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Mark Donath, PhD

University of Basel, Switzerland

Jose Halpern, MD

Harvard University

Jakob Appel Oestergaard, PhD 

Aarhus University, Denmark

Ben King, PhD 

Lund University, Sweden

James Lo, MD, PhD

Weill Cornell Medicine

Co-Chairs: Anna Blom and Ben King

Type 2 diabetes is characterised by a loss of glucose homeostasis, caused by insufficient insulin secretion from pancreatic beta-cells, and development of insulin resistance in target cells of muscle, liver and adipose tissue. Recent advances have demonstrated how obesity-related low-level chronic inflammation contributes to insulin resistance, and complement has been implicated in this process. On the other hand, homeostatic auto-/para-crine or even intracellular complement has been implicated in metabolic signaling and proper function of beta-cells and insulin secretion. In addition, diabetes leads to peripheral complications including nephropathy, retinopathy, and neuropathy, affecting tissues which are all also sensitive to complement attack, as demonstrated by human deficiencies and GWAS studies.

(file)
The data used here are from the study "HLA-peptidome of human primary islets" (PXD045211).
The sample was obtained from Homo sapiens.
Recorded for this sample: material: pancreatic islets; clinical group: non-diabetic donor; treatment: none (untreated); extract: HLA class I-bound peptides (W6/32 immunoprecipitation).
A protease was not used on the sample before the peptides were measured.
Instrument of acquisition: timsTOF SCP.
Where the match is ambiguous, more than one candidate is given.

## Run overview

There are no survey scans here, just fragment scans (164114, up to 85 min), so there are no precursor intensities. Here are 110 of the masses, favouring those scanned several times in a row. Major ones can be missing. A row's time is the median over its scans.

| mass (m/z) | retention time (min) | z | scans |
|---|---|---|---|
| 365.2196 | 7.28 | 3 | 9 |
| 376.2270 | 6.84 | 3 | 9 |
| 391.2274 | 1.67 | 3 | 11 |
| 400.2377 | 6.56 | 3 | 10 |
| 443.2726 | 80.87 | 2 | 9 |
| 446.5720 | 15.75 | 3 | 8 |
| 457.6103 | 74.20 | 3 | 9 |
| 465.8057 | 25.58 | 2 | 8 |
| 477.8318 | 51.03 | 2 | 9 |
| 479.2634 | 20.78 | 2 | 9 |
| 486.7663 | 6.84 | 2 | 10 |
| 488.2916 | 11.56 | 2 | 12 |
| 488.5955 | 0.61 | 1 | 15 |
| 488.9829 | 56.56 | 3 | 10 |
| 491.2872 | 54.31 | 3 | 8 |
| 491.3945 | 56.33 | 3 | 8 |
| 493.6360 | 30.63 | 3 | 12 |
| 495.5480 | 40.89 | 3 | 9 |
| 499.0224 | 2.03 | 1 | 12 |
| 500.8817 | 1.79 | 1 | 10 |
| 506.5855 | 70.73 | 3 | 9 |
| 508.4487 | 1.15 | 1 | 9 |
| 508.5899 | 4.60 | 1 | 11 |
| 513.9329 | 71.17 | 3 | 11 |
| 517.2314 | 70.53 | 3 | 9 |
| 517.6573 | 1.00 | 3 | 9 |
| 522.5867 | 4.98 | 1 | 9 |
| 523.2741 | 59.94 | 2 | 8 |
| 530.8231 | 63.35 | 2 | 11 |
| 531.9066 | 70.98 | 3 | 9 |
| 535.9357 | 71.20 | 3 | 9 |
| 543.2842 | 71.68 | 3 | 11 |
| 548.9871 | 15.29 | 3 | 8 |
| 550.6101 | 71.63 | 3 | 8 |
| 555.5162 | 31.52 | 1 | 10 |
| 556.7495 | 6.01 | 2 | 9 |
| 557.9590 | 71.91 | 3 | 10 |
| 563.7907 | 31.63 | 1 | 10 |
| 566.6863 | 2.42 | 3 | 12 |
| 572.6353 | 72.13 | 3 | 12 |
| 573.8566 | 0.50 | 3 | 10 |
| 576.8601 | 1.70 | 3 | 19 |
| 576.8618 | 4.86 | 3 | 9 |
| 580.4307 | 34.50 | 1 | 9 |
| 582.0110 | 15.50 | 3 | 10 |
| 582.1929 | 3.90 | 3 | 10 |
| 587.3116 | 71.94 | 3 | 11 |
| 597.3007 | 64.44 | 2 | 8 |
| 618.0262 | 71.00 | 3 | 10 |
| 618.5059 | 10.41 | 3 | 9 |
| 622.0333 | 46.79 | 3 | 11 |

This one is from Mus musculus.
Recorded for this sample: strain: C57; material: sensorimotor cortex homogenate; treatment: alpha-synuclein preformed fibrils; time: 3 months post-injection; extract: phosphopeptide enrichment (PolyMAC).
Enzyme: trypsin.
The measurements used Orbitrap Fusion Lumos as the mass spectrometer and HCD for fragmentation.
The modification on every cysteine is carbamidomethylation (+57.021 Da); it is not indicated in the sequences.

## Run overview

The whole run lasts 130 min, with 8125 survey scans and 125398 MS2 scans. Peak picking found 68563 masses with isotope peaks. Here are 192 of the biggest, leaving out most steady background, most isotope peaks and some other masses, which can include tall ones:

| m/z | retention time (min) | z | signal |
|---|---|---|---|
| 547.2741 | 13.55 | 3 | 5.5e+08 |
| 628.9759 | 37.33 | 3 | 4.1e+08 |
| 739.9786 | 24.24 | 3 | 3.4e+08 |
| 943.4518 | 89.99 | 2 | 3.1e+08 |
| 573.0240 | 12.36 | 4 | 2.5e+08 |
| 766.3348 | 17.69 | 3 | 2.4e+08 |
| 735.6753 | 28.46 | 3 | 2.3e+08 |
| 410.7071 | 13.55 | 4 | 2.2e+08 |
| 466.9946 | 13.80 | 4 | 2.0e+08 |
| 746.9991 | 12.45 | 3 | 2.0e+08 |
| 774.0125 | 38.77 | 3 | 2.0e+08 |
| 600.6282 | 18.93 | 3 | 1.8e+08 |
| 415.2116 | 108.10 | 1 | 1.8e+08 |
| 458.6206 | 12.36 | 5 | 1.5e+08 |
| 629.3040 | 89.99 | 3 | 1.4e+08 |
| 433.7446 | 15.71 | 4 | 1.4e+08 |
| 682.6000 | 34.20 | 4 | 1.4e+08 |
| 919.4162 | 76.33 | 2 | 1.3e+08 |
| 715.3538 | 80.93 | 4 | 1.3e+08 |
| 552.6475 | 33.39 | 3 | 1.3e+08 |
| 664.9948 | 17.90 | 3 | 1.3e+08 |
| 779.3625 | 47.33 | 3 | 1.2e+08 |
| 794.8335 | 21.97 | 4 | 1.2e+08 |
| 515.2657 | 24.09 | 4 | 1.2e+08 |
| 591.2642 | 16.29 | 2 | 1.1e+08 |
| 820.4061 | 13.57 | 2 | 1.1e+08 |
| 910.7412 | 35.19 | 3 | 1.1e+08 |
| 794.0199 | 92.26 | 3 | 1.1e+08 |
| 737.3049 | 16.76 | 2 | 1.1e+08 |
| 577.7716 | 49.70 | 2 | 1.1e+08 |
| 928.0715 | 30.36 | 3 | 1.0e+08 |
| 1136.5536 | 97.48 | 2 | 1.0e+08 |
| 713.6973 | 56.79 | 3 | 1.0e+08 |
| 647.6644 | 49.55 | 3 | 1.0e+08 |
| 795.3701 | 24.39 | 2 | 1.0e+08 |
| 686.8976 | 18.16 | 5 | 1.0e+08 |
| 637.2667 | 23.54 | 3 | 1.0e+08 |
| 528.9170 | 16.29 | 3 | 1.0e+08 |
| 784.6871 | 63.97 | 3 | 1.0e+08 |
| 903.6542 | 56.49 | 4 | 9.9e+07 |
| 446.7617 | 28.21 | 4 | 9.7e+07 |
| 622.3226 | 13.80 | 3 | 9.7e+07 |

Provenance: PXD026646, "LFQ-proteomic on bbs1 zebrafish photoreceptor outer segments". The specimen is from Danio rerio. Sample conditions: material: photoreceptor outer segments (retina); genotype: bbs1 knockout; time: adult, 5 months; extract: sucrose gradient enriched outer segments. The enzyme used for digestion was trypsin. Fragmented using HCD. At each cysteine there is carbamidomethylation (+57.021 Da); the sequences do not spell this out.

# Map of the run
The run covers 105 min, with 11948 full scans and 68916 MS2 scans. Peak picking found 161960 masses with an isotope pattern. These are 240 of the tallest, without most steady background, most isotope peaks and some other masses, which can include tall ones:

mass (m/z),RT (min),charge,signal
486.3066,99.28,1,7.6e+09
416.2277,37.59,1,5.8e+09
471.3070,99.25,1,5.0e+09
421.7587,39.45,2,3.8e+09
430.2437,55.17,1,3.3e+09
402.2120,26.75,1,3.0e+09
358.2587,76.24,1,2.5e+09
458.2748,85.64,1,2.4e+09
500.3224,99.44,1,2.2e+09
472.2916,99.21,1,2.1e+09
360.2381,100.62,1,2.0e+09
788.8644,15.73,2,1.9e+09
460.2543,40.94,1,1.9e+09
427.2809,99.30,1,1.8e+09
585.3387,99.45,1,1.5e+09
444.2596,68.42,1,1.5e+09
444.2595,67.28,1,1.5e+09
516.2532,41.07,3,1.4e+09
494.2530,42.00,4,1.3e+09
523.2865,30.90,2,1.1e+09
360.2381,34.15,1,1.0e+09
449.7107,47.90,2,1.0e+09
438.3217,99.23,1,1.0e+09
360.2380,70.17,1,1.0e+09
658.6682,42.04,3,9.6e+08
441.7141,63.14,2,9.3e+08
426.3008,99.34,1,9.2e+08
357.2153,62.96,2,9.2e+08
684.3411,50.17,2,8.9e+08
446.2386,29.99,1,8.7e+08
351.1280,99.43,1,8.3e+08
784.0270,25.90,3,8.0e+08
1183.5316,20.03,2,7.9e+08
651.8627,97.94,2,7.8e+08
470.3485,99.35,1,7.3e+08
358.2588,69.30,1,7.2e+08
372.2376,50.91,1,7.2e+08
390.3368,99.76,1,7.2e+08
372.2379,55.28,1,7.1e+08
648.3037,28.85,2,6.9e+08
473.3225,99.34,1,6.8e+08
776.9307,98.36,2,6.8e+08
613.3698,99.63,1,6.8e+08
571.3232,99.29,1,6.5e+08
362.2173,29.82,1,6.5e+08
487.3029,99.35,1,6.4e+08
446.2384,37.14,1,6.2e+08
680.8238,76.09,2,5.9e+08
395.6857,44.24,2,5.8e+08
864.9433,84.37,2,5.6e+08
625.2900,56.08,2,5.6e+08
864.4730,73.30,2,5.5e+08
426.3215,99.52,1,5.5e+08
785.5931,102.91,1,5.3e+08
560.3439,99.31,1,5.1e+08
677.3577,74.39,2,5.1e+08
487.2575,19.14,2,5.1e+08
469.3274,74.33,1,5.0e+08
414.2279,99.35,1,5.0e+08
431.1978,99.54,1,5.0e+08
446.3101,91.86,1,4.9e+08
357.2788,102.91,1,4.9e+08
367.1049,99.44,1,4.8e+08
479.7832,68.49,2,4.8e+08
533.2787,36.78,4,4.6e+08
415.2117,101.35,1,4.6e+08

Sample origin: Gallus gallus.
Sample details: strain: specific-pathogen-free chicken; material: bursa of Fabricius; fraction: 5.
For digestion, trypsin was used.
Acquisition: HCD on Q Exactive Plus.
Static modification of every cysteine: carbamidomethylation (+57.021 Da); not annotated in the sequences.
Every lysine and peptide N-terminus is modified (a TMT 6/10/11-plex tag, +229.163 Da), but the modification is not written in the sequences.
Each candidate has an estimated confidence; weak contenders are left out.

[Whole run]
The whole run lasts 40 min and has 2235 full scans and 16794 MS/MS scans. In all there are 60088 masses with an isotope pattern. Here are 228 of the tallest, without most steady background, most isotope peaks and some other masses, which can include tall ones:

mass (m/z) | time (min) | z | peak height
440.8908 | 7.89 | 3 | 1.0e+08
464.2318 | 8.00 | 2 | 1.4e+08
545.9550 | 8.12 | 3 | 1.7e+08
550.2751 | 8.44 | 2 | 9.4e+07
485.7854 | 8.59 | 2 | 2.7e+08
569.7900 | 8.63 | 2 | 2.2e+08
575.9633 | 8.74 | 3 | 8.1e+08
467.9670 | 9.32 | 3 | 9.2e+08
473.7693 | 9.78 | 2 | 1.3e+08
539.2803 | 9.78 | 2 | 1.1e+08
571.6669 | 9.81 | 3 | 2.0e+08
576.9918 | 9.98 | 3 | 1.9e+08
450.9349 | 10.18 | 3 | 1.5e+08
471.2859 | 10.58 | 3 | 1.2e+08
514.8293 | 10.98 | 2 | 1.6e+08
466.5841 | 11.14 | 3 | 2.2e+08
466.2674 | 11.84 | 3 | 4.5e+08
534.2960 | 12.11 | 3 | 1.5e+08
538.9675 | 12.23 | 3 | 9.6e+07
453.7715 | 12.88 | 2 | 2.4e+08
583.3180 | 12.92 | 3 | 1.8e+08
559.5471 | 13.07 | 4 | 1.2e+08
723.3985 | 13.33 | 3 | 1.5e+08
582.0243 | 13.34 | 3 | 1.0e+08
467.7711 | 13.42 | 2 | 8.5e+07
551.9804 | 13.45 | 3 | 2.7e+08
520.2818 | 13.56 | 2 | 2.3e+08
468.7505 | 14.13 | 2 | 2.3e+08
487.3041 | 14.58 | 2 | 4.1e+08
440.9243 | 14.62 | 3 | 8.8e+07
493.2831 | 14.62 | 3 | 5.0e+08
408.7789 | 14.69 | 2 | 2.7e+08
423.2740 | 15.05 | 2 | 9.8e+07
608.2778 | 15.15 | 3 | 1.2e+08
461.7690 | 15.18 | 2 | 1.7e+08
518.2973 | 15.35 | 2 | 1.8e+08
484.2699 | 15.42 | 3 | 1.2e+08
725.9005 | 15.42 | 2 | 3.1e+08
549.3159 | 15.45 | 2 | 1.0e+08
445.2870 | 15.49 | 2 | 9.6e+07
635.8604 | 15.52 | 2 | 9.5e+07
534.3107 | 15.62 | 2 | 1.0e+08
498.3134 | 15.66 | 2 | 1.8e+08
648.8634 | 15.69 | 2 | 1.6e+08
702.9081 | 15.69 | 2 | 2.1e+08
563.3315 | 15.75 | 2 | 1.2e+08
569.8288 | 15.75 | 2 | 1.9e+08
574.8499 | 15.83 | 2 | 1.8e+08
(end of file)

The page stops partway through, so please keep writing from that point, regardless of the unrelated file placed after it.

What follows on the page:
9:00 - 9:05 Introduction

 9:05 - 9:45 

Introductory Talk

Professor Marc Donath, University of Basel, Switzerland

Immunometabolism and diabetes: physiology, pathology and treatment


 9:50 - 10:30 

Complement in peripheral complications of diabetes

Professor Jose Halperin: Harvard, USA

A Role of Complement and CD59 in the Pathogenesis of Diabetes Complications and of Glycated CD59 as a Diabetes Biomarker

 10:35 - 11:05 Dr Jakob Appel Oestergaard: Aarhus University, Denmark

The lectin pathway in diabetic kidney disease

 11:05 - 11:25 Break
 11:25 - 11:55 Complement in beta-cell function
  Dr Ben King: Lund University, Sweden

Non-canonical roles of intracellular CD59-IRIS splice isoforms in insulin secretion

 12:00 - 12:30 Assistant Professor James Lo: Cornell University, USA

Alternative complement pathway regulation of beta cells in diabetes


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ICS promotes advances of complement research and development through the encouragement of cooperative educational programs, clinical applications, and professional standards in the complement field.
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